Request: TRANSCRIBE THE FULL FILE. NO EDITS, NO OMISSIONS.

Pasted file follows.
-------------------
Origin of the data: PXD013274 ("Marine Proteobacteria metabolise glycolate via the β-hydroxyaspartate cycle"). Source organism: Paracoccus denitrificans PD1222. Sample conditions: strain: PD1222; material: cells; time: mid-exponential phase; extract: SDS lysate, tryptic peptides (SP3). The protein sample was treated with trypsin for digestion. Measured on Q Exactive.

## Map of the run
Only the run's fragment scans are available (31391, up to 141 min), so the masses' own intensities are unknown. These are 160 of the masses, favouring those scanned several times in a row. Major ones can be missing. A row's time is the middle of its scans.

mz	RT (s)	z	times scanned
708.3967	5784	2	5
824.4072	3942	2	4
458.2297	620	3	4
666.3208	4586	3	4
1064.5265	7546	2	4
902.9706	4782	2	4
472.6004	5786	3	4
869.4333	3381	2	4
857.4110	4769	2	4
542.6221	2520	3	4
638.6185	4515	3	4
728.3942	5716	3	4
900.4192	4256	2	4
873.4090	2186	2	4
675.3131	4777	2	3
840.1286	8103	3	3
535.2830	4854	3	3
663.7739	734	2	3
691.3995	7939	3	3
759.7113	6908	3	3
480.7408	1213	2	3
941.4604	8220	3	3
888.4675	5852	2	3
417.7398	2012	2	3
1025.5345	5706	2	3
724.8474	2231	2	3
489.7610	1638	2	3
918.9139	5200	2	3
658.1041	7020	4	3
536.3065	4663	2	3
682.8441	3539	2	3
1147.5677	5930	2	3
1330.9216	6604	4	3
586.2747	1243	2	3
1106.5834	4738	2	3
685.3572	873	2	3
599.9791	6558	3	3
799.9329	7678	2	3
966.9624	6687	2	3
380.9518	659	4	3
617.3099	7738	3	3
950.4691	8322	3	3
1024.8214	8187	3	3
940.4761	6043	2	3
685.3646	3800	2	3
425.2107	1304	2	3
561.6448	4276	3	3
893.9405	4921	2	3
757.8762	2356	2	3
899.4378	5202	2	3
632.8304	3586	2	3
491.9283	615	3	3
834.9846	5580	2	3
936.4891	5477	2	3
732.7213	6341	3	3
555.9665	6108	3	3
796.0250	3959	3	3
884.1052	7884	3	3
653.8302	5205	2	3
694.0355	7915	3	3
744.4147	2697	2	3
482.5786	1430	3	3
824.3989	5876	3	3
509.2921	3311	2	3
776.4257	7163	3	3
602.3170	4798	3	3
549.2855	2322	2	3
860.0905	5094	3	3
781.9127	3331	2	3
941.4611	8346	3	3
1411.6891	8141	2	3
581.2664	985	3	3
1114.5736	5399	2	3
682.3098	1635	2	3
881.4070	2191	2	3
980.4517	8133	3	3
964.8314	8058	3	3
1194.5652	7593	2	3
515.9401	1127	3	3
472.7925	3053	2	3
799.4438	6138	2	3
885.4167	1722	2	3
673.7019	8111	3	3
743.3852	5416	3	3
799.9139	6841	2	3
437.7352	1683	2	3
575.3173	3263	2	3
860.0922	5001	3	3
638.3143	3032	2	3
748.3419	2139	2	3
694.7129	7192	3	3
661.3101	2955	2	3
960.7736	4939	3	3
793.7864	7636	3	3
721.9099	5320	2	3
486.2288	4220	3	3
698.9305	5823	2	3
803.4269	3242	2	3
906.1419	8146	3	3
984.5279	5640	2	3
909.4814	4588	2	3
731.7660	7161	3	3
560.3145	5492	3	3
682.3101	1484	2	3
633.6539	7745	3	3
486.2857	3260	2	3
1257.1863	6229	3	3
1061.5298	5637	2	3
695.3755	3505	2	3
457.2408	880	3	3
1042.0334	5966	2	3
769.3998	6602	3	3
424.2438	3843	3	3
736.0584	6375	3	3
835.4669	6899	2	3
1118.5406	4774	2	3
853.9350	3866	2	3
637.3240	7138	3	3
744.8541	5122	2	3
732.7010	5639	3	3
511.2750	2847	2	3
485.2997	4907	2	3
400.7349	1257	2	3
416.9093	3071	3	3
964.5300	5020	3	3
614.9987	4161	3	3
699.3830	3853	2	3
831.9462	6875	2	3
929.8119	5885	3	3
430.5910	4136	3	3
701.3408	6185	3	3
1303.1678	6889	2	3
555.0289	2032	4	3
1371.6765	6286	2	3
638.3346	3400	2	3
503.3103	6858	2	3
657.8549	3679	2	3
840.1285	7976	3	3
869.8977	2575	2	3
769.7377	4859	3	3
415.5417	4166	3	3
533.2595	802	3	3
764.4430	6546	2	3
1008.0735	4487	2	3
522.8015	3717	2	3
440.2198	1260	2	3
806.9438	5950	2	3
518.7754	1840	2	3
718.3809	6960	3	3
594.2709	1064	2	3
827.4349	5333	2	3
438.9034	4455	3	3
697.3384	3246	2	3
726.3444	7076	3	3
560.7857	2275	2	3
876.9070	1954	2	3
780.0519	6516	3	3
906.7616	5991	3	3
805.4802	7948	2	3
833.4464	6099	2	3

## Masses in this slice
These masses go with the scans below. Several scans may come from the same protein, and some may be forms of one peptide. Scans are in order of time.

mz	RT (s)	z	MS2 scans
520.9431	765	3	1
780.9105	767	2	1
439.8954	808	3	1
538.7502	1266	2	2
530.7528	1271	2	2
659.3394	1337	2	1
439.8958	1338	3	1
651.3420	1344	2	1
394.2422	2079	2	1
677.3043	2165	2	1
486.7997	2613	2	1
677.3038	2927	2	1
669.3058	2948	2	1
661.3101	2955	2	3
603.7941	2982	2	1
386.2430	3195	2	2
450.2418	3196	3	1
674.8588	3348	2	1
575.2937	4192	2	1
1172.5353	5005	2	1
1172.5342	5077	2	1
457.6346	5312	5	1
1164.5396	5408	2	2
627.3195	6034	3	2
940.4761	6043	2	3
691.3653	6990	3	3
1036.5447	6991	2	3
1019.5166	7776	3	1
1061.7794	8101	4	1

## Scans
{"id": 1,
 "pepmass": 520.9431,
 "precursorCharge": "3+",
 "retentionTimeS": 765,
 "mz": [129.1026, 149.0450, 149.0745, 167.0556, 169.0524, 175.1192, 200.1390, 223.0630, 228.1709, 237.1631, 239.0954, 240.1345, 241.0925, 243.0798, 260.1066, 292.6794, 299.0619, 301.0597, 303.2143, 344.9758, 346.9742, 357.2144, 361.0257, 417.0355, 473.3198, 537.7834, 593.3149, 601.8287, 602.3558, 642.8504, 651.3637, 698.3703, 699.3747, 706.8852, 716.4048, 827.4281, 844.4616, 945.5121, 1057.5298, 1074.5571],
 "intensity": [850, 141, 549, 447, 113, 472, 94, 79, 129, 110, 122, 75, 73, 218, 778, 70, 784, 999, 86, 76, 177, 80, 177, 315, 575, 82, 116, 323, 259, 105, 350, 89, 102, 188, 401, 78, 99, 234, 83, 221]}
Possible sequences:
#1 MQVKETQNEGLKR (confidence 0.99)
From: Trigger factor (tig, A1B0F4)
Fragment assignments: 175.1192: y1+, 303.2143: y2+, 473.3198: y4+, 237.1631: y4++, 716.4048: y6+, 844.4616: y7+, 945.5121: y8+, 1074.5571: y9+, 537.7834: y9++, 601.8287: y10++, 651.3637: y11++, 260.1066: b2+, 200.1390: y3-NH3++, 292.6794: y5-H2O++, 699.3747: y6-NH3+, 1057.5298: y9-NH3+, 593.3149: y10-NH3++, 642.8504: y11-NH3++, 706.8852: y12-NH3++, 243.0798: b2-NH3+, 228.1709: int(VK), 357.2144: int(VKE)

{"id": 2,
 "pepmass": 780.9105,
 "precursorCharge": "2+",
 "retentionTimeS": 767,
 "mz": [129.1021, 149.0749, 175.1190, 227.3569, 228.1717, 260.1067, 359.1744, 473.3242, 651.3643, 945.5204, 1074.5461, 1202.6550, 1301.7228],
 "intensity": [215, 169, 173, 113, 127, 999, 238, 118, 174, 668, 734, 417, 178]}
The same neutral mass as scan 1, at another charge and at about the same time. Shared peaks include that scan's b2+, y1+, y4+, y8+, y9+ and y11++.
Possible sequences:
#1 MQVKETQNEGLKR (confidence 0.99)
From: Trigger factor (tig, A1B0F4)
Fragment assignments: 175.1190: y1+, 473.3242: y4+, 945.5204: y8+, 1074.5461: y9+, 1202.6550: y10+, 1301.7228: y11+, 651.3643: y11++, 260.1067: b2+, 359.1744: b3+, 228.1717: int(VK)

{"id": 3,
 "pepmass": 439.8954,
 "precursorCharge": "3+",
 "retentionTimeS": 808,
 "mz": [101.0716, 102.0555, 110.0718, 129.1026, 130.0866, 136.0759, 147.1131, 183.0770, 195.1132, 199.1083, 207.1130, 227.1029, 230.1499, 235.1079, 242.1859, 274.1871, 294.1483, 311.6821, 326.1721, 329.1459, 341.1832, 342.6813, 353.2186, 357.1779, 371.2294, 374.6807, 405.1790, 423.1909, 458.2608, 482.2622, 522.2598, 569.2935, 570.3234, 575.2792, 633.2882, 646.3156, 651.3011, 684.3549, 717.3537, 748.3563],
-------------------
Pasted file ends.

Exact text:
Origin of the data: PXD013274 ("Marine Proteobacteria metabolise glycolate via the β-hydroxyaspartate cycle"). Source organism: Paracoccus denitrificans PD1222. Sample conditions: strain: PD1222; material: cells; time: mid-exponential phase; extract: SDS lysate, tryptic peptides (SP3). The protein sample was treated with trypsin for digestion. Measured on Q Exactive.

## Map of the run
Only the run's fragment scans are available (31391, up to 141 min), so the masses' own intensities are unknown. These are 160 of the masses, favouring those scanned several times in a row. Major ones can be missing. A row's time is the middle of its scans.

mz	RT (s)	z	times scanned
708.3967	5784	2	5
824.4072	3942	2	4
458.2297	620	3	4
666.3208	4586	3	4
1064.5265	7546	2	4
902.9706	4782	2	4
472.6004	5786	3	4
869.4333	3381	2	4
857.4110	4769	2	4
542.6221	2520	3	4
638.6185	4515	3	4
728.3942	5716	3	4
900.4192	4256	2	4
873.4090	2186	2	4
675.3131	4777	2	3
840.1286	8103	3	3
535.2830	4854	3	3
663.7739	734	2	3
691.3995	7939	3	3
759.7113	6908	3	3
480.7408	1213	2	3
941.4604	8220	3	3
888.4675	5852	2	3
417.7398	2012	2	3
1025.5345	5706	2	3
724.8474	2231	2	3
489.7610	1638	2	3
918.9139	5200	2	3
658.1041	7020	4	3
536.3065	4663	2	3
682.8441	3539	2	3
1147.5677	5930	2	3
1330.9216	6604	4	3
586.2747	1243	2	3
1106.5834	4738	2	3
685.3572	873	2	3
599.9791	6558	3	3
799.9329	7678	2	3
966.9624	6687	2	3
380.9518	659	4	3
617.3099	7738	3	3
950.4691	8322	3	3
1024.8214	8187	3	3
940.4761	6043	2	3
685.3646	3800	2	3
425.2107	1304	2	3
561.6448	4276	3	3
893.9405	4921	2	3
757.8762	2356	2	3
899.4378	5202	2	3
632.8304	3586	2	3
491.9283	615	3	3
834.9846	5580	2	3
936.4891	5477	2	3
732.7213	6341	3	3
555.9665	6108	3	3
796.0250	3959	3	3
884.1052	7884	3	3
653.8302	5205	2	3
694.0355	7915	3	3
744.4147	2697	2	3
482.5786	1430	3	3
824.3989	5876	3	3
509.2921	3311	2	3
776.4257	7163	3	3
602.3170	4798	3	3
549.2855	2322	2	3
860.0905	5094	3	3
781.9127	3331	2	3
941.4611	8346	3	3
1411.6891	8141	2	3
581.2664	985	3	3
1114.5736	5399	2	3
682.3098	1635	2	3
881.4070	2191	2	3
980.4517	8133	3	3
964.8314	8058	3	3
1194.5652	7593	2	3
515.9401	1127	3	3
472.7925	3053	2	3
799.4438	6138	2	3
885.4167	1722	2	3
673.7019	8111	3	3
743.3852	5416	3	3
799.9139	6841	2	3
437.7352	1683	2	3
575.3173	3263	2	3
860.0922	5001	3	3
638.3143	3032	2	3
748.3419	2139	2	3
694.7129	7192	3	3
661.3101	2955	2	3
960.7736	4939	3	3
793.7864	7636	3	3
721.9099	5320	2	3
486.2288	4220	3	3
698.9305	5823	2	3
803.4269	3242	2	3
906.1419	8146	3	3
984.5279	5640	2	3
909.4814	4588	2	3
731.7660	7161	3	3
560.3145	5492	3	3
682.3101	1484	2	3
633.6539	7745	3	3
486.2857	3260	2	3
1257.1863	6229	3	3
1061.5298	5637	2	3
695.3755	3505	2	3
457.2408	880	3	3
1042.0334	5966	2	3
769.3998	6602	3	3
424.2438	3843	3	3
736.0584	6375	3	3
835.4669	6899	2	3
1118.5406	4774	2	3
853.9350	3866	2	3
637.3240	7138	3	3
744.8541	5122	2	3
732.7010	5639	3	3
511.2750	2847	2	3
485.2997	4907	2	3
400.7349	1257	2	3
416.9093	3071	3	3
964.5300	5020	3	3
614.9987	4161	3	3
699.3830	3853	2	3
831.9462	6875	2	3
929.8119	5885	3	3
430.5910	4136	3	3
701.3408	6185	3	3
1303.1678	6889	2	3
555.0289	2032	4	3
1371.6765	6286	2	3
638.3346	3400	2	3
503.3103	6858	2	3
657.8549	3679	2	3
840.1285	7976	3	3
869.8977	2575	2	3
769.7377	4859	3	3
415.5417	4166	3	3
533.2595	802	3	3
764.4430	6546	2	3
1008.0735	4487	2	3
522.8015	3717	2	3
440.2198	1260	2	3
806.9438	5950	2	3
518.7754	1840	2	3
718.3809	6960	3	3
594.2709	1064	2	3
827.4349	5333	2	3
438.9034	4455	3	3
697.3384	3246	2	3
726.3444	7076	3	3
560.7857	2275	2	3
876.9070	1954	2	3
780.0519	6516	3	3
906.7616	5991	3	3
805.4802	7948	2	3
833.4464	6099	2	3

## Masses in this slice
These masses go with the scans below. Several scans may come from the same protein, and some may be forms of one peptide. Scans are in order of time.

mz	RT (s)	z	MS2 scans
520.9431	765	3	1
780.9105	767	2	1
439.8954	808	3	1
538.7502	1266	2	2
530.7528	1271	2	2
659.3394	1337	2	1
439.8958	1338	3	1
651.3420	1344	2	1
394.2422	2079	2	1
677.3043	2165	2	1
486.7997	2613	2	1
677.3038	2927	2	1
669.3058	2948	2	1
661.3101	2955	2	3
603.7941	2982	2	1
386.2430	3195	2	2
450.2418	3196	3	1
674.8588	3348	2	1
575.2937	4192	2	1
1172.5353	5005	2	1
1172.5342	5077	2	1
457.6346	5312	5	1
1164.5396	5408	2	2
627.3195	6034	3	2
940.4761	6043	2	3
691.3653	6990	3	3
1036.5447	6991	2	3
1019.5166	7776	3	1
1061.7794	8101	4	1

## Scans
{"id": 1,
 "pepmass": 520.9431,
 "precursorCharge": "3+",
 "retentionTimeS": 765,
 "mz": [129.1026, 149.0450, 149.0745, 167.0556, 169.0524, 175.1192, 200.1390, 223.0630, 228.1709, 237.1631, 239.0954, 240.1345, 241.0925, 243.0798, 260.1066, 292.6794, 299.0619, 301.0597, 303.2143, 344.9758, 346.9742, 357.2144, 361.0257, 417.0355, 473.3198, 537.7834, 593.3149, 601.8287, 602.3558, 642.8504, 651.3637, 698.3703, 699.3747, 706.8852, 716.4048, 827.4281, 844.4616, 945.5121, 1057.5298, 1074.5571],
 "intensity": [850, 141, 549, 447, 113, 472, 94, 79, 129, 110, 122, 75, 73, 218, 778, 70, 784, 999, 86, 76, 177, 80, 177, 315, 575, 82, 116, 323, 259, 105, 350, 89, 102, 188, 401, 78, 99, 234, 83, 221]}
Possible sequences:
#1 MQVKETQNEGLKR (confidence 0.99)
From: Trigger factor (tig, A1B0F4)
Fragment assignments: 175.1192: y1+, 303.2143: y2+, 473.3198: y4+, 237.1631: y4++, 716.4048: y6+, 844.4616: y7+, 945.5121: y8+, 1074.5571: y9+, 537.7834: y9++, 601.8287: y10++, 651.3637: y11++, 260.1066: b2+, 200.1390: y3-NH3++, 292.6794: y5-H2O++, 699.3747: y6-NH3+, 1057.5298: y9-NH3+, 593.3149: y10-NH3++, 642.8504: y11-NH3++, 706.8852: y12-NH3++, 243.0798: b2-NH3+, 228.1709: int(VK), 357.2144: int(VKE)

{"id": 2,
 "pepmass": 780.9105,
 "precursorCharge": "2+",
 "retentionTimeS": 767,
 "mz": [129.1021, 149.0749, 175.1190, 227.3569, 228.1717, 260.1067, 359.1744, 473.3242, 651.3643, 945.5204, 1074.5461, 1202.6550, 1301.7228],
 "intensity": [215, 169, 173, 113, 127, 999, 238, 118, 174, 668, 734, 417, 178]}
The same neutral mass as scan 1, at another charge and at about the same time. Shared peaks include that scan's b2+, y1+, y4+, y8+, y9+ and y11++.
Possible sequences:
#1 MQVKETQNEGLKR (confidence 0.99)
From: Trigger factor (tig, A1B0F4)
Fragment assignments: 175.1190: y1+, 473.3242: y4+, 945.5204: y8+, 1074.5461: y9+, 1202.6550: y10+, 1301.7228: y11+, 651.3643: y11++, 260.1067: b2+, 359.1744: b3+, 228.1717: int(VK)

{"id": 3,
 "pepmass": 439.8954,
 "precursorCharge": "3+",
 "retentionTimeS": 808,
 "mz": [101.0716, 102.0555, 110.0718, 129.1026, 130.0866, 136.0759, 147.1131, 183.0770, 195.1132, 199.1083, 207.1130, 227.1029, 230.1499, 235.1079, 242.1859, 274.1871, 294.1483, 311.6821, 326.1721, 329.1459, 341.1832, 342.6813, 353.2186, 357.1779, 371.2294, 374.6807, 405.1790, 423.1909, 458.2608, 482.2622, 522.2598, 569.2935, 570.3234, 575.2792, 633.2882, 646.3156, 651.3011, 684.3549, 717.3537, 748.3563],